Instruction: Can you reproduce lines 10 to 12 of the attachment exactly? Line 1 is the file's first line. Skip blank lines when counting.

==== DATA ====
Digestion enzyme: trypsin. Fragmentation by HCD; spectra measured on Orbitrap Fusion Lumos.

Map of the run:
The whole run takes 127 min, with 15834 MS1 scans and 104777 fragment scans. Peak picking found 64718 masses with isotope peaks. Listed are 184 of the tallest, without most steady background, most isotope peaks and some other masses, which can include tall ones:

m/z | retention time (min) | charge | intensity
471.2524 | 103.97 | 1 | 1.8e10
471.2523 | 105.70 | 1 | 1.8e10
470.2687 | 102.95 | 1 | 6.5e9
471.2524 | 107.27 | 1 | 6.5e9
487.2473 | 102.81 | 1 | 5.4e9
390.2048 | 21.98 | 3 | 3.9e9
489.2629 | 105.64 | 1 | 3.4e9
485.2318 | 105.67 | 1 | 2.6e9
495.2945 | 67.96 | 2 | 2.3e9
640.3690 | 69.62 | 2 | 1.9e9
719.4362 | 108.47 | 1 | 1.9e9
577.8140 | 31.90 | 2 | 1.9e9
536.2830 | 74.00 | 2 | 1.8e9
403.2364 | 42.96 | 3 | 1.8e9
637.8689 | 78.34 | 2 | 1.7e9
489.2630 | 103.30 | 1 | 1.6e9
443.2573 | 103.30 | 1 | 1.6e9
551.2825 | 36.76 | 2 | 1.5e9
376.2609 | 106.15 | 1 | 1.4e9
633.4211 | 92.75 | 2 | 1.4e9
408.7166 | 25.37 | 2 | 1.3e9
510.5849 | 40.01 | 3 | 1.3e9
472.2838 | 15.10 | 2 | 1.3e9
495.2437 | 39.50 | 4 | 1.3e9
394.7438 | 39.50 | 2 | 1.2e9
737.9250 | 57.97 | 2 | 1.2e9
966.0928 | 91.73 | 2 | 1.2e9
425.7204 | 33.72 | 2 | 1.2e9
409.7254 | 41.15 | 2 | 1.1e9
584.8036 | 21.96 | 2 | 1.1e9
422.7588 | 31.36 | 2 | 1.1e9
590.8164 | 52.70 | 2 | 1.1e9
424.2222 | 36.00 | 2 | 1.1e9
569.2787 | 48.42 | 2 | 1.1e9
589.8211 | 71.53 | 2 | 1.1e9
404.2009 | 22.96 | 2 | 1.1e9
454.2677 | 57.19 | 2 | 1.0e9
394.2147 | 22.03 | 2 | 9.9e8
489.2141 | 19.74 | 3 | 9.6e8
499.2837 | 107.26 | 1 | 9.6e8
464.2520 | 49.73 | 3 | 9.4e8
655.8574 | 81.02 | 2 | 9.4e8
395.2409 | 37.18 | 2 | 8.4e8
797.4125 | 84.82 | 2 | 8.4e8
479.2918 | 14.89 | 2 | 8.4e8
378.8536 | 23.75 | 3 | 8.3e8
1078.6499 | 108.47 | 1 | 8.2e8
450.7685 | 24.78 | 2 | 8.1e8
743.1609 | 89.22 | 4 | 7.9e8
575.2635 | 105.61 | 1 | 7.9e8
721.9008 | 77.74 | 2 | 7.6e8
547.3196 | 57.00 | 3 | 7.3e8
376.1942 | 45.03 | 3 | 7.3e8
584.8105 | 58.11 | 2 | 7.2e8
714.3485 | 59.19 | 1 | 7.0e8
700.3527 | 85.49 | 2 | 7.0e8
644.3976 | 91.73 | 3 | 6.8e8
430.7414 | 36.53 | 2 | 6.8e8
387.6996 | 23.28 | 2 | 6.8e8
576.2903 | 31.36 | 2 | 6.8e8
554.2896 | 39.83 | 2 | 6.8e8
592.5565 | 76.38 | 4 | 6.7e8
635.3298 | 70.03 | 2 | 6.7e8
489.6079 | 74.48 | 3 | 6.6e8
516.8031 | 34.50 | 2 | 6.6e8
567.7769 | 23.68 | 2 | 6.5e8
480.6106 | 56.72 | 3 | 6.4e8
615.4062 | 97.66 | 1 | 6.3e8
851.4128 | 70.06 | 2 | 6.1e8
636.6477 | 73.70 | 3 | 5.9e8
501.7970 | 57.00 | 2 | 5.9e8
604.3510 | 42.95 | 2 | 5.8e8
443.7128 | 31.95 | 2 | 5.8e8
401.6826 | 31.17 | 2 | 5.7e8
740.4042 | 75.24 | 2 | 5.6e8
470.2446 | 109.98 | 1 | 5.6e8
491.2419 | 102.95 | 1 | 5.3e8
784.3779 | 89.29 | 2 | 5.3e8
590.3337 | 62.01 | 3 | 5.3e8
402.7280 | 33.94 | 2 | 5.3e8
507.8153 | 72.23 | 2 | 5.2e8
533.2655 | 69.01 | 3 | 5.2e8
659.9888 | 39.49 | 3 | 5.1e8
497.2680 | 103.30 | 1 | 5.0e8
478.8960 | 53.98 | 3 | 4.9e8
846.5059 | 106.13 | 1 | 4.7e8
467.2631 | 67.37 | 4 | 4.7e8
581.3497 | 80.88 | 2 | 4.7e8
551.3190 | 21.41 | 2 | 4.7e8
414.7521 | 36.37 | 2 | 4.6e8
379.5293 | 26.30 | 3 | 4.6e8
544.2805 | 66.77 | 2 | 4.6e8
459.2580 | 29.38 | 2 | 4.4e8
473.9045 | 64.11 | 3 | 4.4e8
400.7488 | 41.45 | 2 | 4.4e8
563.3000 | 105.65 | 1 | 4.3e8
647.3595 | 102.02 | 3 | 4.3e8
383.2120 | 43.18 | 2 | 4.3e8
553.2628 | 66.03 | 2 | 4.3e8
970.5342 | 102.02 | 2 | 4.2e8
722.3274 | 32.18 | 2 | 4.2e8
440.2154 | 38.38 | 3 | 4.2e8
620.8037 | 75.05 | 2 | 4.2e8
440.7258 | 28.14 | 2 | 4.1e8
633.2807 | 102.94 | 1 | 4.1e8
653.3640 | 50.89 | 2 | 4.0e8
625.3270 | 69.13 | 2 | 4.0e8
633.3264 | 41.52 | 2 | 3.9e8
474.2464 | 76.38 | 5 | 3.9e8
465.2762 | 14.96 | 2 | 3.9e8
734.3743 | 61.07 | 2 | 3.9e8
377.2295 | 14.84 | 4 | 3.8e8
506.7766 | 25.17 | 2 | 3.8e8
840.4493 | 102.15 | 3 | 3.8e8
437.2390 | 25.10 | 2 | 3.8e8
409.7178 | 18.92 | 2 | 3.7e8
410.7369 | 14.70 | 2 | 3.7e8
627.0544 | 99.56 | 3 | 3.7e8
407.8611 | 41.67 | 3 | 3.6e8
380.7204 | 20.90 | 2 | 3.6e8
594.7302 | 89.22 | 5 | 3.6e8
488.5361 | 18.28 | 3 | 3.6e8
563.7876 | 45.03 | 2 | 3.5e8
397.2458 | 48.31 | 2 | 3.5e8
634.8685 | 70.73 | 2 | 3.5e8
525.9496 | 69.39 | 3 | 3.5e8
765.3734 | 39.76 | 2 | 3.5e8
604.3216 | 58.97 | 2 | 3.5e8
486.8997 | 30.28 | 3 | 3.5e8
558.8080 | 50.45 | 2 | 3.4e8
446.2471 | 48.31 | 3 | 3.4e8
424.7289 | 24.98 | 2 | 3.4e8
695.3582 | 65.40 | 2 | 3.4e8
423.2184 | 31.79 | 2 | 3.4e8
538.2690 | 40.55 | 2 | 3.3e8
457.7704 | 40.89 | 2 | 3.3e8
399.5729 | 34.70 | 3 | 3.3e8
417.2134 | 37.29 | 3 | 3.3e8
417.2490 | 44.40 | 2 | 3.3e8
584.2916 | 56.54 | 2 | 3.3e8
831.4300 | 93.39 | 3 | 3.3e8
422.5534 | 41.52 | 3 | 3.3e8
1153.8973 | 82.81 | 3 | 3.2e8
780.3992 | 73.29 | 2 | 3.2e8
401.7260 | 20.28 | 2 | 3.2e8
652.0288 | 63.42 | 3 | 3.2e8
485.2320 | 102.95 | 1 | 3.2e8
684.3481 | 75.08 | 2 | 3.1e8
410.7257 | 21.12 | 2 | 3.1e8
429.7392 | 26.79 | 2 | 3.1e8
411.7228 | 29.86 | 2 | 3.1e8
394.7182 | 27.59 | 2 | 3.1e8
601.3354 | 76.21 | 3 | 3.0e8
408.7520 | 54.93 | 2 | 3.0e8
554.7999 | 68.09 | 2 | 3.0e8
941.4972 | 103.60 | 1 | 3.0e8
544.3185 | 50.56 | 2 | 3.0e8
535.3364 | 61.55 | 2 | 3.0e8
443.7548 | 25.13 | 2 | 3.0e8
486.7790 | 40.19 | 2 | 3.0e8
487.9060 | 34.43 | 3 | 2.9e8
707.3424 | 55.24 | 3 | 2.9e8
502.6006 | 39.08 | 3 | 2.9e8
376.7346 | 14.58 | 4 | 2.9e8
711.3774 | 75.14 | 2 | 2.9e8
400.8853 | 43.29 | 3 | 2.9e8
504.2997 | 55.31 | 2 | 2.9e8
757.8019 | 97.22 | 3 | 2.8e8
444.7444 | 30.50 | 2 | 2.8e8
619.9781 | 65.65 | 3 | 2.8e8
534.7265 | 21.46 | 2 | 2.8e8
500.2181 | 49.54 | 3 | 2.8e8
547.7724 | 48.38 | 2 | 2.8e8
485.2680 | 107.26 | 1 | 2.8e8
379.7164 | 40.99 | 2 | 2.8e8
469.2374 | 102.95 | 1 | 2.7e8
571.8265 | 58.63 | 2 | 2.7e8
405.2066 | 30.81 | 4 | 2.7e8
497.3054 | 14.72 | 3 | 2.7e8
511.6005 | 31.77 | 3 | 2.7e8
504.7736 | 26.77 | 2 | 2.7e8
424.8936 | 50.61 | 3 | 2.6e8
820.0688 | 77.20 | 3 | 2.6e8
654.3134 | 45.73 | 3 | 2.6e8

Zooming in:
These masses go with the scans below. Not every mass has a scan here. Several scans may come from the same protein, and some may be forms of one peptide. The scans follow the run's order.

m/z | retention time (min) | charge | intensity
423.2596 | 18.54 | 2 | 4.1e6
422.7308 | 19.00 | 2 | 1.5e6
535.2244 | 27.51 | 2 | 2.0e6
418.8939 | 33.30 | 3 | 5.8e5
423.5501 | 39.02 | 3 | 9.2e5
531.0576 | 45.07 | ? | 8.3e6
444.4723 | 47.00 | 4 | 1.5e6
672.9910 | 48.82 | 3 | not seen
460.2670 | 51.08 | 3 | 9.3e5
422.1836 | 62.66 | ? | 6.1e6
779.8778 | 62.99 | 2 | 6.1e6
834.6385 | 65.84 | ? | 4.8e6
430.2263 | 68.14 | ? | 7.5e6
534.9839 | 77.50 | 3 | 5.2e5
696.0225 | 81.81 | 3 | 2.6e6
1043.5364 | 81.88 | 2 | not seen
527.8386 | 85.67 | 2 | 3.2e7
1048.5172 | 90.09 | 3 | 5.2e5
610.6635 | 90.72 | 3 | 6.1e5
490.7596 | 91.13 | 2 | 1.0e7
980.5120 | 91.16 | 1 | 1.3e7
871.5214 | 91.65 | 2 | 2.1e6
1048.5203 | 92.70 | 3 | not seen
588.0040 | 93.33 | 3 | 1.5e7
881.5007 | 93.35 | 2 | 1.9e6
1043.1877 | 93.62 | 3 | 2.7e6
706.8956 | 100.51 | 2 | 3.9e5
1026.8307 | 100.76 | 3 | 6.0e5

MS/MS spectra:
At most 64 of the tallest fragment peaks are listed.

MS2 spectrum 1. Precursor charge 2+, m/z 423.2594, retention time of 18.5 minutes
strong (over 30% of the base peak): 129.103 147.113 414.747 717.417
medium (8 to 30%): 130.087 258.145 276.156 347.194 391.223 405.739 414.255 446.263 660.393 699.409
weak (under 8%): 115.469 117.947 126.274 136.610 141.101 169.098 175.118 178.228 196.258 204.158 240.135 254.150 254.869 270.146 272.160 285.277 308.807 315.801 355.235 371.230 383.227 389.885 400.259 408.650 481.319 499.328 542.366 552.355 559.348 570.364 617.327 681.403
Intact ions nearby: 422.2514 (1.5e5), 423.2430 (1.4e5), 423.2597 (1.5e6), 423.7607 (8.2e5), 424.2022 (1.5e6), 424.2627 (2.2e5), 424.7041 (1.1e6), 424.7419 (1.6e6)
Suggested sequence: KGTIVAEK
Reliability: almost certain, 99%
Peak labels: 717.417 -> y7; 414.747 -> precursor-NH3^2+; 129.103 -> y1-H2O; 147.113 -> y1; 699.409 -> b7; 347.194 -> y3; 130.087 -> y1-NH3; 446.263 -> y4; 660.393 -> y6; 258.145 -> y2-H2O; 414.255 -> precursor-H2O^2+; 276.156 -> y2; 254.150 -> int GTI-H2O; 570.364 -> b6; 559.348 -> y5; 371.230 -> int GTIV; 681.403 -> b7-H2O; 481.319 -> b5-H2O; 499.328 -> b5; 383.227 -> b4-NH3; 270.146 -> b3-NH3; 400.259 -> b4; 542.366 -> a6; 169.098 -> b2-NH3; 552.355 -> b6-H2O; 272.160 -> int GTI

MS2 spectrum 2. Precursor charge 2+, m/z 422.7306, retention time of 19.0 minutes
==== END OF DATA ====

390.2048 | 21.98 | 3 | 3.9e9
489.2629 | 105.64 | 1 | 3.4e9
485.2318 | 105.67 | 1 | 2.6e9